It does not help that the film industry has a bad track record in whitewashing, where Asian characters are played by white actors. Notable examples are Emma Stone in Aloha, Scarlett Johansson in Ghost in the Shell, and Tilda Swinton in Doctor Strange. Granted, these films are not “Oscars’ material,” as such, but they indeed hint at a deep-rooted viewer psychology, denoting that movie-goers are more at ease to see ethnicity and identity reflective of their own on screen, for increased relatability, resonance and cathartic responses. As such, representations are one major avenue to assimilate minorities into the mainstream cultural conversation, and to achieve cultural and social awareness. As much as it is important to see stories about black people, latino, aboriginals, indigenous people and other marginalized and disenfranchised communities, it is important for Asian, especially young girls and women, to see someone that resembles themselves shine in a story that is wholly dedicated to them, to highlight their specific set of challenges navigating this world, and to celebrate their history and togetherness. As identity is socially constructed with relations of how we interact with others, engendering a refracted template off of which we perceive and represent ourselves, mass culture upholds an indispensable role to build that foundation for young Asian audience members. To see an Asian woman’s success sets an example for aspiring artists to create their own place in a world dominated by men. All this does not mean to ignore the imploding impacts of Asian actress-led hits, as well with these films’ divergent genres, like Netflix’s teen romantic comedy To All The Boys Series, and Always Be My Maybe; family drama The Farewell, and still, more needs to be done.

         There seems to be hope on the horizon. The new Marvel Cinematic Universe installment Shang-Chi and the Legend of the Ten Rings, promises an Asian-led spectacle, and we witness the blockbuster giant’s another attempt to reassure that there is the chance of seeing Asian female leading roles in the superhero genre with Ms. Marvel, featuring a Pakistani teenage girl gaining superpowers. Sure, MCU movies do not appear on the Oscars’ nomination list frequently — except for the trailblazing Black Panther — but these massive productions will surely steer the eyeball, and most importantly, the conversation towards Asian actresses’ performances in a leading role. Avoiding the trap of overcompensating and simply recognizing Asian actresses for the sake of it, the Academy needs to give credit when credit’s due, instead of playing as the sympathetic character that pushes for diversity and representations because “it would be the appropriate thing to do” under the current climate.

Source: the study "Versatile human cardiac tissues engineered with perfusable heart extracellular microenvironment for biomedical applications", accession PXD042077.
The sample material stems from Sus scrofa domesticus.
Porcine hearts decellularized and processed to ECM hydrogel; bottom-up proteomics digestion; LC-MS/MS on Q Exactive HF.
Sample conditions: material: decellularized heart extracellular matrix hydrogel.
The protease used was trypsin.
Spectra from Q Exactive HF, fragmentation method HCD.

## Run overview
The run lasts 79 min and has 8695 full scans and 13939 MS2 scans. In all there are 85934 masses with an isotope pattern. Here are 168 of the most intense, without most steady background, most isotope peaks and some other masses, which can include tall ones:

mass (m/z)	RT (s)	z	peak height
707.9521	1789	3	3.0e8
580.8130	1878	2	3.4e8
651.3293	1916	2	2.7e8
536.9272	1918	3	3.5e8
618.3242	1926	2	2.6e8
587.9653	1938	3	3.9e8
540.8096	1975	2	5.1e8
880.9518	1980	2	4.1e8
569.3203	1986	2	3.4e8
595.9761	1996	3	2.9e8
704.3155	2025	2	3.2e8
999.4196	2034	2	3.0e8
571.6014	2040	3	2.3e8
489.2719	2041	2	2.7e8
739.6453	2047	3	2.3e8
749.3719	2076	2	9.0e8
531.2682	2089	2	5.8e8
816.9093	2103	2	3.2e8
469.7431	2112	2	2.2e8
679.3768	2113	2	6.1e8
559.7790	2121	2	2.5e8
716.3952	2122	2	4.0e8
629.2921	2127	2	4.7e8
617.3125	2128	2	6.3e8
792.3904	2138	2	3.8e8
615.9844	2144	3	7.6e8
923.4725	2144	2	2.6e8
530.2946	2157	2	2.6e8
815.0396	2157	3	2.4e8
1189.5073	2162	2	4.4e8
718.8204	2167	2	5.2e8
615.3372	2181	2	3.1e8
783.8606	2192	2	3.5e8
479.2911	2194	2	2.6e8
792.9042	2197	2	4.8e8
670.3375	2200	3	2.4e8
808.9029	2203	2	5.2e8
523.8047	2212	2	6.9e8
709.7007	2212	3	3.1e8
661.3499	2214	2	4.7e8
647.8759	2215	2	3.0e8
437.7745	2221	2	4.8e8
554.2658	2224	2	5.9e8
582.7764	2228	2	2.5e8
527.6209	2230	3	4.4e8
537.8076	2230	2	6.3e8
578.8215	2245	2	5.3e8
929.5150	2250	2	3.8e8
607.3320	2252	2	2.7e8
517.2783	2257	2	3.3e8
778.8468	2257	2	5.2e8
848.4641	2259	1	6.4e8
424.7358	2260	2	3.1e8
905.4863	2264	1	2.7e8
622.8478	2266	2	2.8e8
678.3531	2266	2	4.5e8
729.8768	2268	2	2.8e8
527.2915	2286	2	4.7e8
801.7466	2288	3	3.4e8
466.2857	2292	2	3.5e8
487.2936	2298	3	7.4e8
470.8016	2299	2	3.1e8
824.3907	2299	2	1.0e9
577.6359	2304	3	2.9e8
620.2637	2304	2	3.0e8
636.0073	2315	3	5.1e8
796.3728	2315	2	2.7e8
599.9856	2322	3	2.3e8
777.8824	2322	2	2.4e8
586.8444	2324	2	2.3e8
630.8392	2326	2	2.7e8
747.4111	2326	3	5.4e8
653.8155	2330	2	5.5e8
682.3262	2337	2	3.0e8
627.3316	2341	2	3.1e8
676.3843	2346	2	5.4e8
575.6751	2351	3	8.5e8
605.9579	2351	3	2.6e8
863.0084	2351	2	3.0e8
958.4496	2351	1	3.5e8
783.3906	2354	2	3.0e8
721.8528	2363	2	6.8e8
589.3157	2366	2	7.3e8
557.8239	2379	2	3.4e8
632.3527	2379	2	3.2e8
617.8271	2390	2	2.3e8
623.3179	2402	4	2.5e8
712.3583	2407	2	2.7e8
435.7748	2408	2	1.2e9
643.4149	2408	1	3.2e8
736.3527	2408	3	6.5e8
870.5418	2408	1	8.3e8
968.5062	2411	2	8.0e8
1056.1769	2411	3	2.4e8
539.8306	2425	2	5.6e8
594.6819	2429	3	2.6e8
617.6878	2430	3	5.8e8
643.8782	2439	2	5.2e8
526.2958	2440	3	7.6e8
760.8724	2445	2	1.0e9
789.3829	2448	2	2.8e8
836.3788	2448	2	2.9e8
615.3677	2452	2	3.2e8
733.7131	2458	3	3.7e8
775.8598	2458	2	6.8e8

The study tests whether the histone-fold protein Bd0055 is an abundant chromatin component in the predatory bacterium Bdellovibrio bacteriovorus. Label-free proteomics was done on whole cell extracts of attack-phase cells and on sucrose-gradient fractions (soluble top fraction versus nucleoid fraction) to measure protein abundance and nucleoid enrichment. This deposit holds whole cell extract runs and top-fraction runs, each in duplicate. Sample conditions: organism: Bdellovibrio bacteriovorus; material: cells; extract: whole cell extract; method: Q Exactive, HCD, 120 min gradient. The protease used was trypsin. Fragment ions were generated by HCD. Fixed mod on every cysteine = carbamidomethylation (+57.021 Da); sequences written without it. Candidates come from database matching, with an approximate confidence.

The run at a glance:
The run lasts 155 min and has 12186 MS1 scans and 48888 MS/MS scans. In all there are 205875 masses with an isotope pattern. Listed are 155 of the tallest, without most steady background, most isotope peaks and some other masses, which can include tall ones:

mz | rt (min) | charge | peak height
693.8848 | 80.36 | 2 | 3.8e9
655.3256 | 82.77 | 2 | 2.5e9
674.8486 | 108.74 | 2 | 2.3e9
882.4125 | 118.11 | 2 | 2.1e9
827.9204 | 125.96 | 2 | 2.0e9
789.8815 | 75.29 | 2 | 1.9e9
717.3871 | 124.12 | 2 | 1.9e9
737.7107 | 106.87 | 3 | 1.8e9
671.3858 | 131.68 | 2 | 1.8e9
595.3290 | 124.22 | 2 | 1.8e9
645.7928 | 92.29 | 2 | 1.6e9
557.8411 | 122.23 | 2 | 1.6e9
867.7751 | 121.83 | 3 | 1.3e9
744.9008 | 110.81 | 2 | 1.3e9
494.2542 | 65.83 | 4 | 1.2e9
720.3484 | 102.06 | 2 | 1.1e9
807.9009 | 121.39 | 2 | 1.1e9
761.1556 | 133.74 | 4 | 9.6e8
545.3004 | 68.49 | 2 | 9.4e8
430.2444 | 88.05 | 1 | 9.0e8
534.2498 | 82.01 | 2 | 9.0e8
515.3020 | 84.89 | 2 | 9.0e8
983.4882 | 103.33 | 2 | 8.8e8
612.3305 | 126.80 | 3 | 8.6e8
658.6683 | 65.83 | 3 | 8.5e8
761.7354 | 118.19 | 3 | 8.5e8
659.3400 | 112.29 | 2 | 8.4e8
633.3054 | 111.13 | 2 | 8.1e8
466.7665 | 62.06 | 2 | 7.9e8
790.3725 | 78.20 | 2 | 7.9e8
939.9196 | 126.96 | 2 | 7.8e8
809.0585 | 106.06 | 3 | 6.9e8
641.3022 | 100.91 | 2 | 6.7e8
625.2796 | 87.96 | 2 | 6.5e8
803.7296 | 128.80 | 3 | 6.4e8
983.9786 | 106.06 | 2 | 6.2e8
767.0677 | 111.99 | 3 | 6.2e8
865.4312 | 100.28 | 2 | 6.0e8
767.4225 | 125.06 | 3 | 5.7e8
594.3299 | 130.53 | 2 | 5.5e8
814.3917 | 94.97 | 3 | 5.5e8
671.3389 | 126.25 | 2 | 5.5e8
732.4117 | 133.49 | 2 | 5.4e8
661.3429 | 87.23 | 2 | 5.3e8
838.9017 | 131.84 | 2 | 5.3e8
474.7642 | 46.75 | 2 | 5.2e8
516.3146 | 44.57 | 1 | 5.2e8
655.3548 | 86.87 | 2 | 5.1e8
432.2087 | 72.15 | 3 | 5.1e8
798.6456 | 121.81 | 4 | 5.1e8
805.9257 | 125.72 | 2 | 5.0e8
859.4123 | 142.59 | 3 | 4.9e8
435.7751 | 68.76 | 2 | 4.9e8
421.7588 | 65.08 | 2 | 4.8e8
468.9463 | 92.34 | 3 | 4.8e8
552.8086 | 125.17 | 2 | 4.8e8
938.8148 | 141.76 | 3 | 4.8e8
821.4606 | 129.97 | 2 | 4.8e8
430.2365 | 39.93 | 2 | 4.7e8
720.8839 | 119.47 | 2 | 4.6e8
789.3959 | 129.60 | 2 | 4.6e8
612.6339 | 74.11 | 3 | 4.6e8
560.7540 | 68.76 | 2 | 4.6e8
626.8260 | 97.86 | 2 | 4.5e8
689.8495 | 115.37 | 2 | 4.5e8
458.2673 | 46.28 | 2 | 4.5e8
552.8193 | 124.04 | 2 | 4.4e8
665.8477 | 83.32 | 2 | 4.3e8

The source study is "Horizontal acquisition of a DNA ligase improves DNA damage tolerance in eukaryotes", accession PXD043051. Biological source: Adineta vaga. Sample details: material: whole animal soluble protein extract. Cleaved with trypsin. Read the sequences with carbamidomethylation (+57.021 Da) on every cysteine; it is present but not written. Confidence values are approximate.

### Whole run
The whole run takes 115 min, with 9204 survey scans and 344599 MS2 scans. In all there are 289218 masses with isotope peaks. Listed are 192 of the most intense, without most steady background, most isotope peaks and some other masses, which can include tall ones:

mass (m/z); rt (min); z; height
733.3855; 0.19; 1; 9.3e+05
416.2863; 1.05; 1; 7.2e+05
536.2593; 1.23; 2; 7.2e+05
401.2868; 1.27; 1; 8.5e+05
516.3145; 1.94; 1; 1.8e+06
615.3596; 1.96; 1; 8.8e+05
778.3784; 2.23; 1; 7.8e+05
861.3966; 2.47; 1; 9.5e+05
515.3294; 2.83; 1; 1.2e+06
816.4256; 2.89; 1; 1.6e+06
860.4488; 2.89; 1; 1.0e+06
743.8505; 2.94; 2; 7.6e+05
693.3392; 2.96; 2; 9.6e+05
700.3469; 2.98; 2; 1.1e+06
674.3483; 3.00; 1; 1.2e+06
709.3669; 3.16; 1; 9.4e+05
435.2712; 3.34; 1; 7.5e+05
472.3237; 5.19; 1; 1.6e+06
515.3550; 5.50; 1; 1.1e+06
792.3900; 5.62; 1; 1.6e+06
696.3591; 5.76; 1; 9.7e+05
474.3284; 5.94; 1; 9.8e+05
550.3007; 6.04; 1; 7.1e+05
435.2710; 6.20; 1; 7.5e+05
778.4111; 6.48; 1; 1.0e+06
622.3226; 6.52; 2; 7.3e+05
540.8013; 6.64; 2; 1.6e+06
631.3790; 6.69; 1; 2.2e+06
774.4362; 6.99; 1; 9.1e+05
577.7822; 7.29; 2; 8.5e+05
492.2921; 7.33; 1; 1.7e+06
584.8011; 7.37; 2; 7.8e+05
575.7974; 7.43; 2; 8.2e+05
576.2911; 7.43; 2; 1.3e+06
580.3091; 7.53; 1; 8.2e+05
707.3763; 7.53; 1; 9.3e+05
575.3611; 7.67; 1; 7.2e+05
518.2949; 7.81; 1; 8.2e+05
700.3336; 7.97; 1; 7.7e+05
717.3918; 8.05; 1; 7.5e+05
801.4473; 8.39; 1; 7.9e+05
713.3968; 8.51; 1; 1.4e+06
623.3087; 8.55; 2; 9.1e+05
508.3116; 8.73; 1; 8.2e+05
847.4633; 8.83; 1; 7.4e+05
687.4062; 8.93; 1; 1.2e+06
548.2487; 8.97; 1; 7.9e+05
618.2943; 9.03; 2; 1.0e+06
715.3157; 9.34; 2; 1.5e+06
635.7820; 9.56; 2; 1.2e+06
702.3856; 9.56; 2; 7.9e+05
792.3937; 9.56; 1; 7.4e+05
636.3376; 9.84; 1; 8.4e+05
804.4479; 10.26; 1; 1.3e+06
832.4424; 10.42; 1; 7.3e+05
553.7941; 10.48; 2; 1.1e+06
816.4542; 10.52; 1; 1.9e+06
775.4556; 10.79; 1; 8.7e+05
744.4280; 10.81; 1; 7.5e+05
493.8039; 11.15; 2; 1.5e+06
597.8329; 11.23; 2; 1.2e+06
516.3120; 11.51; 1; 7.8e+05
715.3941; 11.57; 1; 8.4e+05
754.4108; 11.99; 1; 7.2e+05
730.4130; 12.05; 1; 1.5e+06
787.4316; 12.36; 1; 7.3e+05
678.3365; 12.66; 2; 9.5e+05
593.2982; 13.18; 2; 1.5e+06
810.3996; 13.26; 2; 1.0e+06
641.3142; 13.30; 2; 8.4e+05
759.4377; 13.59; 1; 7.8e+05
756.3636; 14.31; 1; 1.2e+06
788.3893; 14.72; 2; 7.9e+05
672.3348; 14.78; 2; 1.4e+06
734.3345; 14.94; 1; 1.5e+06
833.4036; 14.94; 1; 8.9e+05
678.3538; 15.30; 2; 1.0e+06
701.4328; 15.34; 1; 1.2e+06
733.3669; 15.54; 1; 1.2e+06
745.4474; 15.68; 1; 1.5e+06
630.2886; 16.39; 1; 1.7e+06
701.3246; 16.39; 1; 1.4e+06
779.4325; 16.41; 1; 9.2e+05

An Oscar nomination or an actual trophy signifies an implied acceptance of Asian actress as “one of their own”. However, Asian women in films have been subjected to subservient characters lacking autonomy, reinforcing the conceptualization of Asian women being submissive housewives or undignified and thankless servants. More to that, Asian women on screen have been exoticized or sexualized as objects of desire designed to serve the male gaze, or as the backdrop and contributor to the bigger male-oriented story. We cannot neglect that this pigeonholing has its counterpart in assigning Asian men to either wimpy, short, squinty-eyed comedians, or martial artists. The fight, indeed, has to be fought on both fronts.

         But a fight like this is never won, but continues through generations and generations of filmmakers, artists, performers, critics and audience members.

Overachiever Magazine was started by Rehana Paul in October of 2018 to give a platform to all Asian women, non-binary people, and other gender minorities.